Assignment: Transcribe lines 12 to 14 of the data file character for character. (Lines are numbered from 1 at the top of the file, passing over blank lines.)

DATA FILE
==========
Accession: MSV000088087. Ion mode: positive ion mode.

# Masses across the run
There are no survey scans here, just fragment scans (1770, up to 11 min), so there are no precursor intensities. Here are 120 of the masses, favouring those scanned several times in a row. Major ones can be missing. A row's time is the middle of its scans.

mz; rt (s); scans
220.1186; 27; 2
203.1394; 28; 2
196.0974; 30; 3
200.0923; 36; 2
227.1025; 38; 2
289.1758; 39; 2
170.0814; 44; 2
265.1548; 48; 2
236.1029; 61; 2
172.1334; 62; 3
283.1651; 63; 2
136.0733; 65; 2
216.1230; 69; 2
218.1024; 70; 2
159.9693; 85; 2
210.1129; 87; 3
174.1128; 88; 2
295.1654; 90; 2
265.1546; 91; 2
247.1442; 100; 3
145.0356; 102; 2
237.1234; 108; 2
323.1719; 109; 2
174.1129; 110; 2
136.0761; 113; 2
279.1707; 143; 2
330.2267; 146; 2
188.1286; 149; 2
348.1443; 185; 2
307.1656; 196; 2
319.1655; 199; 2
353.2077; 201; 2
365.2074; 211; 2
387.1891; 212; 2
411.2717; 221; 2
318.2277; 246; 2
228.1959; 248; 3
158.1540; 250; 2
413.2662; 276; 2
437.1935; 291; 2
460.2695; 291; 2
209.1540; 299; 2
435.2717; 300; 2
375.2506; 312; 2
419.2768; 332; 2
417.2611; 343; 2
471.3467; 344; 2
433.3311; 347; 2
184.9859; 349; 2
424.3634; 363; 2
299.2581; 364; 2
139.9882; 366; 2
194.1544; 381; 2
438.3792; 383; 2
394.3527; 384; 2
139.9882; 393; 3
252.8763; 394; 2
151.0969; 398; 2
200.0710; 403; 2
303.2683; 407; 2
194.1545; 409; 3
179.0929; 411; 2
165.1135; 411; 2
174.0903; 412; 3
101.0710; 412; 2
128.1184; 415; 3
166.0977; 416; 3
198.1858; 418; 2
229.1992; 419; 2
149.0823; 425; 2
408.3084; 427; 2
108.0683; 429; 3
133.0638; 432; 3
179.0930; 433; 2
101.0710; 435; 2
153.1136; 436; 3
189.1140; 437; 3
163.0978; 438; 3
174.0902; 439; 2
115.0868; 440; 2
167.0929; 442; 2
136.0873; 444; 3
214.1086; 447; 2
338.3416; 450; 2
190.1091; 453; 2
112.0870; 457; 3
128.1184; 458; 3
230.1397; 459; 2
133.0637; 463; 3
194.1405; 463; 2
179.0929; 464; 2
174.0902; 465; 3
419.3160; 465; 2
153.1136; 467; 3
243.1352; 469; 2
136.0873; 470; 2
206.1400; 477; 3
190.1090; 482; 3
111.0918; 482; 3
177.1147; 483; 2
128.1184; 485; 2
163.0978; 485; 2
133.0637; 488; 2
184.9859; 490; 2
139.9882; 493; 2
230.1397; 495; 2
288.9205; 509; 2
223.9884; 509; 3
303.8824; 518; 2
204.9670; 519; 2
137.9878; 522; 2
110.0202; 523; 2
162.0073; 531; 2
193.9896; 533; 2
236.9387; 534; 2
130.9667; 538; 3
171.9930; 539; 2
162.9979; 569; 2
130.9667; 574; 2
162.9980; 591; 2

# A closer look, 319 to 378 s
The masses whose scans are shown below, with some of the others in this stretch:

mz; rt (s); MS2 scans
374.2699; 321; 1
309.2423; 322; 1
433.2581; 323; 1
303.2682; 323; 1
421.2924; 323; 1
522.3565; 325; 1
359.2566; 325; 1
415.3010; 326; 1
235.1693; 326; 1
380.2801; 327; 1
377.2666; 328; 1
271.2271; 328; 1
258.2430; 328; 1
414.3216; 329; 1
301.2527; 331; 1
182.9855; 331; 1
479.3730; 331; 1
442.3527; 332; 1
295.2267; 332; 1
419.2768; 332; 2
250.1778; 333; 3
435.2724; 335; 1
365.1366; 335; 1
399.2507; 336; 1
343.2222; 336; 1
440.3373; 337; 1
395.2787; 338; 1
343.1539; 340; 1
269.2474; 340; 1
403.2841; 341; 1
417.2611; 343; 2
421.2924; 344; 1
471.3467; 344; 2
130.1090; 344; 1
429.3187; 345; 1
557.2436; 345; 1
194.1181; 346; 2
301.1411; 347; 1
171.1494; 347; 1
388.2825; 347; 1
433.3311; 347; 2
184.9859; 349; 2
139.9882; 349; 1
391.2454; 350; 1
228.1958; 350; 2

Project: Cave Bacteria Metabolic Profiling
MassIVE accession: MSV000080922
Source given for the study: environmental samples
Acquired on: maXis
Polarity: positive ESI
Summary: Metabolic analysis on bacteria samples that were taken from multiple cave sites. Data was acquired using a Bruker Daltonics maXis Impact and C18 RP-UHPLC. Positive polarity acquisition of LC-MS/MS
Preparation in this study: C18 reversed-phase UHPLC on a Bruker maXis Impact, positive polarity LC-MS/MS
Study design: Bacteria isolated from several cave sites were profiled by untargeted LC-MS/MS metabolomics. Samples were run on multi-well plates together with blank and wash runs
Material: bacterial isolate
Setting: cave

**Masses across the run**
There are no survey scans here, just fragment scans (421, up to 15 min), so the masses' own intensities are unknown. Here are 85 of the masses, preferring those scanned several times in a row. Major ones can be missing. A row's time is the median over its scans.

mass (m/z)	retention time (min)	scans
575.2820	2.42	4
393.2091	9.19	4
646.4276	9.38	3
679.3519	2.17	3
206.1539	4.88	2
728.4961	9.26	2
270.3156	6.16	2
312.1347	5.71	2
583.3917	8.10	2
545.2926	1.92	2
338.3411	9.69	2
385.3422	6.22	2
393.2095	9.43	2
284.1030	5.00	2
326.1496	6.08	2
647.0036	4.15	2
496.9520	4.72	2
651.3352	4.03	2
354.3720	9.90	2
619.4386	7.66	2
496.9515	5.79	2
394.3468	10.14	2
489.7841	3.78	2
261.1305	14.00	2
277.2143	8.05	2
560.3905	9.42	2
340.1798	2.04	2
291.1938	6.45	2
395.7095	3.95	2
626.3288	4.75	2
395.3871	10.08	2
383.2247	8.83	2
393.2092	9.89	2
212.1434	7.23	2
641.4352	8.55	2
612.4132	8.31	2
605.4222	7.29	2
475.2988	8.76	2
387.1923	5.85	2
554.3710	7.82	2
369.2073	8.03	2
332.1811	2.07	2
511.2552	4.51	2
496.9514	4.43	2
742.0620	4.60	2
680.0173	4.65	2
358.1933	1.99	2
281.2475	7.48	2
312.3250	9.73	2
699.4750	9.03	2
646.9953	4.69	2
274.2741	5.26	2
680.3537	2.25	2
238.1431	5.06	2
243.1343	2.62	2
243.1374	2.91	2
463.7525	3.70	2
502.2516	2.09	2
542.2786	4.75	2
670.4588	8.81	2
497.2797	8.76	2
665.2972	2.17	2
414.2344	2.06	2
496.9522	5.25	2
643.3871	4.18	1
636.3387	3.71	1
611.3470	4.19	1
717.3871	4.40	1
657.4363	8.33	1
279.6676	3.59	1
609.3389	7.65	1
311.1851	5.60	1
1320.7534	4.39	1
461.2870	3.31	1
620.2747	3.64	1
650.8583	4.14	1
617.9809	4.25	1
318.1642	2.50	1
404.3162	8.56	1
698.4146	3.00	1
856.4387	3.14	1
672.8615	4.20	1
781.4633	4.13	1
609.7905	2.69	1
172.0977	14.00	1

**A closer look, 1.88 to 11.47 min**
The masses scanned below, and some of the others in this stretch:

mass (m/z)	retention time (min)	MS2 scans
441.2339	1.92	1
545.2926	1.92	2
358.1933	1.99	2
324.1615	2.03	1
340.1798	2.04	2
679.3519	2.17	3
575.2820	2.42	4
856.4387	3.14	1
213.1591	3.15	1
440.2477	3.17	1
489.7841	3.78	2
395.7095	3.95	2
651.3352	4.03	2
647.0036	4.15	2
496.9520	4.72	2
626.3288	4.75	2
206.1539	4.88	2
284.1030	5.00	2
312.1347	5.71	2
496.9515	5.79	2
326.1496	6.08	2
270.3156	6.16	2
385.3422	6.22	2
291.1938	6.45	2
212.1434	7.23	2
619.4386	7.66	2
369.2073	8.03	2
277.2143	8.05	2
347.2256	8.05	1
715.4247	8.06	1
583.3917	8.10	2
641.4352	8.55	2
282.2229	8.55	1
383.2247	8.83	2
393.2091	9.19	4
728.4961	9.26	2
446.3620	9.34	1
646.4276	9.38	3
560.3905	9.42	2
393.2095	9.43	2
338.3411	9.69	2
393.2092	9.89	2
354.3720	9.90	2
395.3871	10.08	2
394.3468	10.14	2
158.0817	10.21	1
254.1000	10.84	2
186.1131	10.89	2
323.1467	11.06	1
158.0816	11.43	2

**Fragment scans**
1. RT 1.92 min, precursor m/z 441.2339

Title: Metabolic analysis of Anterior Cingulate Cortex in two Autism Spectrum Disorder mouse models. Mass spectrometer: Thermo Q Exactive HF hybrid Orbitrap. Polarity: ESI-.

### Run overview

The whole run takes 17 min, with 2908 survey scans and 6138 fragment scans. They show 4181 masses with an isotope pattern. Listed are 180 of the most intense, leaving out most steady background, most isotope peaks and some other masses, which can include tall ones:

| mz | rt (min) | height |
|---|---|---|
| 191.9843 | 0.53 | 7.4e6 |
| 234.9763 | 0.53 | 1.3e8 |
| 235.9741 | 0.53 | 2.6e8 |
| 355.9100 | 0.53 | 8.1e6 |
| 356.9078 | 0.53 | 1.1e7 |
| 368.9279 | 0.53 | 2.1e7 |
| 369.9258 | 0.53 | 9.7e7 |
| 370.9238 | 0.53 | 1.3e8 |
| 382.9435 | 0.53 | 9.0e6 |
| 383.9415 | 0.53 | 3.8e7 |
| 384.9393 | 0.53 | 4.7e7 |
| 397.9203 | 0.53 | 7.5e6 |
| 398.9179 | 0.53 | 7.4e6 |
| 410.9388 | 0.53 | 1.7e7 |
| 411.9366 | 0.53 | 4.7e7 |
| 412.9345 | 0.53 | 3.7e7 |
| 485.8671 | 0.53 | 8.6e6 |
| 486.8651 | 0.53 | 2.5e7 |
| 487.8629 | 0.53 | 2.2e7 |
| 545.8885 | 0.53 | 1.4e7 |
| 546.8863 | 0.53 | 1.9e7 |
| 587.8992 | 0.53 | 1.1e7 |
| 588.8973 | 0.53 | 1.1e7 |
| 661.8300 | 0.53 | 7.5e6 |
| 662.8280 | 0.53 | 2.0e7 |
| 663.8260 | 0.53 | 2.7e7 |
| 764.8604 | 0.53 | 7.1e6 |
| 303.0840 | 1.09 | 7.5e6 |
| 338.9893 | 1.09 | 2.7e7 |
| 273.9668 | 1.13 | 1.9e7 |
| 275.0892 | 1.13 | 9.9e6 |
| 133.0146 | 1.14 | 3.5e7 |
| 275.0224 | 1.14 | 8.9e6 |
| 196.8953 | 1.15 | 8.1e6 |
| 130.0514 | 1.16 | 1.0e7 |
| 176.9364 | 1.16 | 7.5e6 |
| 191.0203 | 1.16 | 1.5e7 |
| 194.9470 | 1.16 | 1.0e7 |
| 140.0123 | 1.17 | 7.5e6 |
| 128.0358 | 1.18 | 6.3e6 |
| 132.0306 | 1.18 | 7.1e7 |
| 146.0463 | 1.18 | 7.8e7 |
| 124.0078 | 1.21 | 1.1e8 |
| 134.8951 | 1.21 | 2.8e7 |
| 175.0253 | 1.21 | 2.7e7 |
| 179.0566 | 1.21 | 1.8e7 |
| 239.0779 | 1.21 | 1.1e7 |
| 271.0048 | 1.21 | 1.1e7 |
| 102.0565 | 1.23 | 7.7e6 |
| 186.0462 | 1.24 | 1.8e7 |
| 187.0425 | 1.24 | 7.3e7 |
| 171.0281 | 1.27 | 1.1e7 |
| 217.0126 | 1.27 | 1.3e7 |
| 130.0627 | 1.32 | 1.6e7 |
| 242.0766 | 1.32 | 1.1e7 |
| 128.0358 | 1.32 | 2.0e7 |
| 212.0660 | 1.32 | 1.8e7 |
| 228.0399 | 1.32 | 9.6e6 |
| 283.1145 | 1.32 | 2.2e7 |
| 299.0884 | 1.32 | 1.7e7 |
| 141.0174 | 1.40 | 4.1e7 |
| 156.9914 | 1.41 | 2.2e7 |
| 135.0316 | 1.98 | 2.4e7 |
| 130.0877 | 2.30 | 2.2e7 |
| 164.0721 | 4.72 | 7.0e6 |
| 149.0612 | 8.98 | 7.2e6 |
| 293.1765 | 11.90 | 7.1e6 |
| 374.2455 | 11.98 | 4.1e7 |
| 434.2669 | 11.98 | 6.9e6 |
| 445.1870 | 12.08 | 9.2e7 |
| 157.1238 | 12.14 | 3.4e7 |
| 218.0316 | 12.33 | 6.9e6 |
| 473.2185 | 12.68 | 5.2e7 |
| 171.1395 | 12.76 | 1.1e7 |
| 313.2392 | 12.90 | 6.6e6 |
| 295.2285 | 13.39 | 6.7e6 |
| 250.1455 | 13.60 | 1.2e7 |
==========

265.1548; 48; 2
236.1029; 61; 2
172.1334; 62; 3